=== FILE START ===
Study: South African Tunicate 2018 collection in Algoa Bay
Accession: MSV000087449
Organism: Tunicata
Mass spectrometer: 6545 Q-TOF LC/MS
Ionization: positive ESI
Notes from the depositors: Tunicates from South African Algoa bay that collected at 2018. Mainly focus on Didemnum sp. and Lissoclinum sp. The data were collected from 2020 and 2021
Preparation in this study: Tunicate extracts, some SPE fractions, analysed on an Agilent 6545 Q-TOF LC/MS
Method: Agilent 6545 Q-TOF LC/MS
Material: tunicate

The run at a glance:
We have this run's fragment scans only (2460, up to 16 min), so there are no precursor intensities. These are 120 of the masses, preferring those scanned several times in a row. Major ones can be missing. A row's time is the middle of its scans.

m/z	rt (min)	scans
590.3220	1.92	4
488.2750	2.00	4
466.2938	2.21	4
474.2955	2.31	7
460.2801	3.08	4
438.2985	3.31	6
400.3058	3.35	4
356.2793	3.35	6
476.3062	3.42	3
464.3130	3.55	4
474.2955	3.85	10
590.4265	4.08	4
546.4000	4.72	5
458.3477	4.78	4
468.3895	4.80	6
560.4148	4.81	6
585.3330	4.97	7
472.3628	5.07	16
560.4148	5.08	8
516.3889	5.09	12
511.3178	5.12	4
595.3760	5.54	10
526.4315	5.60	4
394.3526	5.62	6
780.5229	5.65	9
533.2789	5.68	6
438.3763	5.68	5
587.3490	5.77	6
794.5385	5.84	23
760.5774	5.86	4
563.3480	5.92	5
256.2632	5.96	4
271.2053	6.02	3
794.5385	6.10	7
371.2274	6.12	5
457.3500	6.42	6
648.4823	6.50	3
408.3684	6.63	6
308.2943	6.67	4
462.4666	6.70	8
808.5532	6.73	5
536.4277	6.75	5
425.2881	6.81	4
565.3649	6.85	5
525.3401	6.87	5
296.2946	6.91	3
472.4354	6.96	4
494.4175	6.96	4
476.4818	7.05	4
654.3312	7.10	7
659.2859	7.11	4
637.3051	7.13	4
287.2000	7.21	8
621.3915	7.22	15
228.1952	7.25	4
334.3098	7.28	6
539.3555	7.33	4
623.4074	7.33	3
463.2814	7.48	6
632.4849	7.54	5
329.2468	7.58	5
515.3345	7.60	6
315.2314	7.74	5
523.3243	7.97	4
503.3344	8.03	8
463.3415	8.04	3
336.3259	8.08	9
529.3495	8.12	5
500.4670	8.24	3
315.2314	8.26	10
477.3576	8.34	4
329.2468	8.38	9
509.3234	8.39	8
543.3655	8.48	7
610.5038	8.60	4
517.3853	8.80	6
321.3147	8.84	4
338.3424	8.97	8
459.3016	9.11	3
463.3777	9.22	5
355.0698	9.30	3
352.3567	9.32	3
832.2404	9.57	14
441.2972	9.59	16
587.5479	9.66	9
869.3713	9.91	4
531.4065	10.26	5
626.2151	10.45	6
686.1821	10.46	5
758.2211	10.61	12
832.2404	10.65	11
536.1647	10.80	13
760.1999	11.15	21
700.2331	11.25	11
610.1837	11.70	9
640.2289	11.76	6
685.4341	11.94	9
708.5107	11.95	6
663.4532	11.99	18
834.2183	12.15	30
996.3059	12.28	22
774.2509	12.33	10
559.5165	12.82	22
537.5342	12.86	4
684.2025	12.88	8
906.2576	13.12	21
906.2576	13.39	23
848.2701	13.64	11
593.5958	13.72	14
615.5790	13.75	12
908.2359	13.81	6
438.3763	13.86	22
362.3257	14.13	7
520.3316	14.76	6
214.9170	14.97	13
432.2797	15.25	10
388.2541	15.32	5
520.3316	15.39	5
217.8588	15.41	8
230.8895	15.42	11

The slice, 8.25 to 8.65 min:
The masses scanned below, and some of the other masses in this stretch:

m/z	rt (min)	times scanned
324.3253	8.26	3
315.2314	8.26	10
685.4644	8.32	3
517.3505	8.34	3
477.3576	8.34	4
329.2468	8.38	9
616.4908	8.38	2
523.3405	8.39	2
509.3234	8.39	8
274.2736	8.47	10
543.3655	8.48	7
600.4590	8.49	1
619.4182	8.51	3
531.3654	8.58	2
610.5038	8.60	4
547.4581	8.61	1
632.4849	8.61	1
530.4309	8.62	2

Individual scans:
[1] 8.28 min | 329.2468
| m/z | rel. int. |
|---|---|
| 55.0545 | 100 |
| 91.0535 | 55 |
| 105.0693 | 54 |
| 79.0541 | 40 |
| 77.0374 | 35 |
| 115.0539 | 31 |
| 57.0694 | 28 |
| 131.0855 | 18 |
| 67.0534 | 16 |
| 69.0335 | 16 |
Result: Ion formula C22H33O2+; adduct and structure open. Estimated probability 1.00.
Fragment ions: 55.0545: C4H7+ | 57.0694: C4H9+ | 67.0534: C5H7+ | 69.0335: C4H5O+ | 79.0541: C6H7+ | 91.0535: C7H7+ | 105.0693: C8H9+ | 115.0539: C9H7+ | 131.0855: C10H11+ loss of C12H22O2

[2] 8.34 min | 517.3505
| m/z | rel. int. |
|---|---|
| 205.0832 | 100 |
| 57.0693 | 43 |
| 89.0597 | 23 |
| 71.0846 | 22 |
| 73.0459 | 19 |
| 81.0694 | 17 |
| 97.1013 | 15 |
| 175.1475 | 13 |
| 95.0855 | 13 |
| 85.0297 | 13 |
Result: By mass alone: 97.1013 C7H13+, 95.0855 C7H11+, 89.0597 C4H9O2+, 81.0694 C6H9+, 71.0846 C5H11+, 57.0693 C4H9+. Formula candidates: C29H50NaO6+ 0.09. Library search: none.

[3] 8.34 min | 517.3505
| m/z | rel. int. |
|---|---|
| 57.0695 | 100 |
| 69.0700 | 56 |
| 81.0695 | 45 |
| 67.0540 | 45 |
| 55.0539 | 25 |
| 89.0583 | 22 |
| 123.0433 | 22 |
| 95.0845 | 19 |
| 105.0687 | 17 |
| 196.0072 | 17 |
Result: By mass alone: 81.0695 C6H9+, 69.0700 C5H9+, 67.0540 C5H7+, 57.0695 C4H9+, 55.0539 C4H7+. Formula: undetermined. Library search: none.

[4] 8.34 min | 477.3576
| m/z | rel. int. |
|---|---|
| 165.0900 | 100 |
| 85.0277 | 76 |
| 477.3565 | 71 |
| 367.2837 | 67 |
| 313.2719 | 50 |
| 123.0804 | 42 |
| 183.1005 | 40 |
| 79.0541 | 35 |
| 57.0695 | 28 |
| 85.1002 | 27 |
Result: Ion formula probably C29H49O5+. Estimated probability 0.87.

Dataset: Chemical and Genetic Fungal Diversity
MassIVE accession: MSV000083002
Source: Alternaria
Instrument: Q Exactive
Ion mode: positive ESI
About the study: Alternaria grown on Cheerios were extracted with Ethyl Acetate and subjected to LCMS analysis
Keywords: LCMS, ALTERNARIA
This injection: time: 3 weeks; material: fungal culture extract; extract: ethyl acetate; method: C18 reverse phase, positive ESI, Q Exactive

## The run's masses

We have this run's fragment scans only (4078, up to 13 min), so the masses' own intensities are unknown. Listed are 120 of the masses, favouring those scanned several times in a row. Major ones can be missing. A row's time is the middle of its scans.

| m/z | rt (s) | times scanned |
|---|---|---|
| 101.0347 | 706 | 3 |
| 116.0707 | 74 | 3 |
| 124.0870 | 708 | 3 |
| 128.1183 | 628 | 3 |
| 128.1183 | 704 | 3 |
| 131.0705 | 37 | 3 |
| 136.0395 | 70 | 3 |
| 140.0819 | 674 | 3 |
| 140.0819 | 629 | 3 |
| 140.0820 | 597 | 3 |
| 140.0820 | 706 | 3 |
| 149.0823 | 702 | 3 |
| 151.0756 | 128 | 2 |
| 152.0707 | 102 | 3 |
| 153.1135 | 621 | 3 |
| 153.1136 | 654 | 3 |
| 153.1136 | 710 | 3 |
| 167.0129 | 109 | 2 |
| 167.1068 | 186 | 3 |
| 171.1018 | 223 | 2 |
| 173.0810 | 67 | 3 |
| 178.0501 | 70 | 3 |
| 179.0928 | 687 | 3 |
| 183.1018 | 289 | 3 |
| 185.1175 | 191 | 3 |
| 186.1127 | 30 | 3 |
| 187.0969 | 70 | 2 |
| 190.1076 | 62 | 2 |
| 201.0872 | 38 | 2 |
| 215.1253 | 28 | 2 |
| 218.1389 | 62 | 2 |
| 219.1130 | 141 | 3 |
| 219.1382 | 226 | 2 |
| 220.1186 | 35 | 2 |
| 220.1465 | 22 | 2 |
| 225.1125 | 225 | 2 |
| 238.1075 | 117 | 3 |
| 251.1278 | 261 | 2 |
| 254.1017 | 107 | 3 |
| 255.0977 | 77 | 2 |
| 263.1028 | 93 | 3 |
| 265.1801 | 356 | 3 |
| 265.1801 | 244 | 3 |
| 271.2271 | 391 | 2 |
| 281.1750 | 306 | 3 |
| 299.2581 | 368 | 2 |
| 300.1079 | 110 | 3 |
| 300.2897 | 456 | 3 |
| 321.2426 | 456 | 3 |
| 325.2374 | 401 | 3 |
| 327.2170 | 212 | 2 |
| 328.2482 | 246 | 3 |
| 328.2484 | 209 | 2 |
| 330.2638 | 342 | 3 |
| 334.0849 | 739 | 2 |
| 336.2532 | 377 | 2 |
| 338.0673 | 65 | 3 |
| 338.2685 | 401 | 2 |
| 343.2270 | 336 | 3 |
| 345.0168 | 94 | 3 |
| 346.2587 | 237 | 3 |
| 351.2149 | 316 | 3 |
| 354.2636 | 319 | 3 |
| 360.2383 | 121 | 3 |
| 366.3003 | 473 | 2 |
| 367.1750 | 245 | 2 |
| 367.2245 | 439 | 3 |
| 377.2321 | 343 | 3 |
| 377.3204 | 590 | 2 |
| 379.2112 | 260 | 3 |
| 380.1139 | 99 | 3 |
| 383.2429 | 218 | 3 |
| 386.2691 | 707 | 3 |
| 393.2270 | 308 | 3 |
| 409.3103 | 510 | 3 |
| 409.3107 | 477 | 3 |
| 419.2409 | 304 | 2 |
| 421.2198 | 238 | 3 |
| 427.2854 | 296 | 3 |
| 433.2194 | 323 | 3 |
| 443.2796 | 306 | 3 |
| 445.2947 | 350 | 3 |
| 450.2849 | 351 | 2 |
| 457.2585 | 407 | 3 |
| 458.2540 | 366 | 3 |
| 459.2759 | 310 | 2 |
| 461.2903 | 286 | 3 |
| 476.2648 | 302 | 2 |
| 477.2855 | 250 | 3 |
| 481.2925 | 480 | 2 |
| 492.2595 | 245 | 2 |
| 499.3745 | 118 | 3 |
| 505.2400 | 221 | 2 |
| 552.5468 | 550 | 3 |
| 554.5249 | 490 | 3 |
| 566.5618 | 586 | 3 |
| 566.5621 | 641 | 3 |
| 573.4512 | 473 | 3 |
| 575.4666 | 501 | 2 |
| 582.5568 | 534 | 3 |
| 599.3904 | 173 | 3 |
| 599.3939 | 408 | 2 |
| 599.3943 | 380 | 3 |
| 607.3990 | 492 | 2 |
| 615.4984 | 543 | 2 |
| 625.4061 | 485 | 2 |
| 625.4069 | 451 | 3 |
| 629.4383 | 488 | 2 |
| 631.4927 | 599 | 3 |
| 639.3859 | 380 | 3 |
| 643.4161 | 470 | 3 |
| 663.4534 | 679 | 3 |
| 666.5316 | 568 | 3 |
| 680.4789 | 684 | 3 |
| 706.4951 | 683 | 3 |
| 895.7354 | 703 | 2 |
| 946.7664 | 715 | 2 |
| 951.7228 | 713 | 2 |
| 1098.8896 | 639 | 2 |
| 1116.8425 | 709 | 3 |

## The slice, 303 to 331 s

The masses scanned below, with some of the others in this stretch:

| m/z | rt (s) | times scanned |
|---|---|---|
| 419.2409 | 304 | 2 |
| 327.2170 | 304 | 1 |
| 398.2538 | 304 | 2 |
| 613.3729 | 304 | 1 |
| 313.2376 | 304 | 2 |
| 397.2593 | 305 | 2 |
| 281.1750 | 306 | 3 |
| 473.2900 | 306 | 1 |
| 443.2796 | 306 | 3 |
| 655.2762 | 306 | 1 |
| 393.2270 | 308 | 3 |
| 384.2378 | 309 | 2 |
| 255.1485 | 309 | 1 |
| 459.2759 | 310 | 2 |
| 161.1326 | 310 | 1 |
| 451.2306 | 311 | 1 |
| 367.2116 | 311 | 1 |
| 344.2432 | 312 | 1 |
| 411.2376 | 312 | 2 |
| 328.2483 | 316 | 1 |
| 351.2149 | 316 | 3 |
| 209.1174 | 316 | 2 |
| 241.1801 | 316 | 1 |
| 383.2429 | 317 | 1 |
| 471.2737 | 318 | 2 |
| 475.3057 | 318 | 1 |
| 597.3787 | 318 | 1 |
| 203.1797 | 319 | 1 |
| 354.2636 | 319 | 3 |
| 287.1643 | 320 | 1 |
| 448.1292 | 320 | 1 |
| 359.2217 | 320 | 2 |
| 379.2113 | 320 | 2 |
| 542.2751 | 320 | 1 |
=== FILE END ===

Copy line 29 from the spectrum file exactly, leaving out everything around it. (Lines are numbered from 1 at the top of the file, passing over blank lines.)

585.3330	4.97	7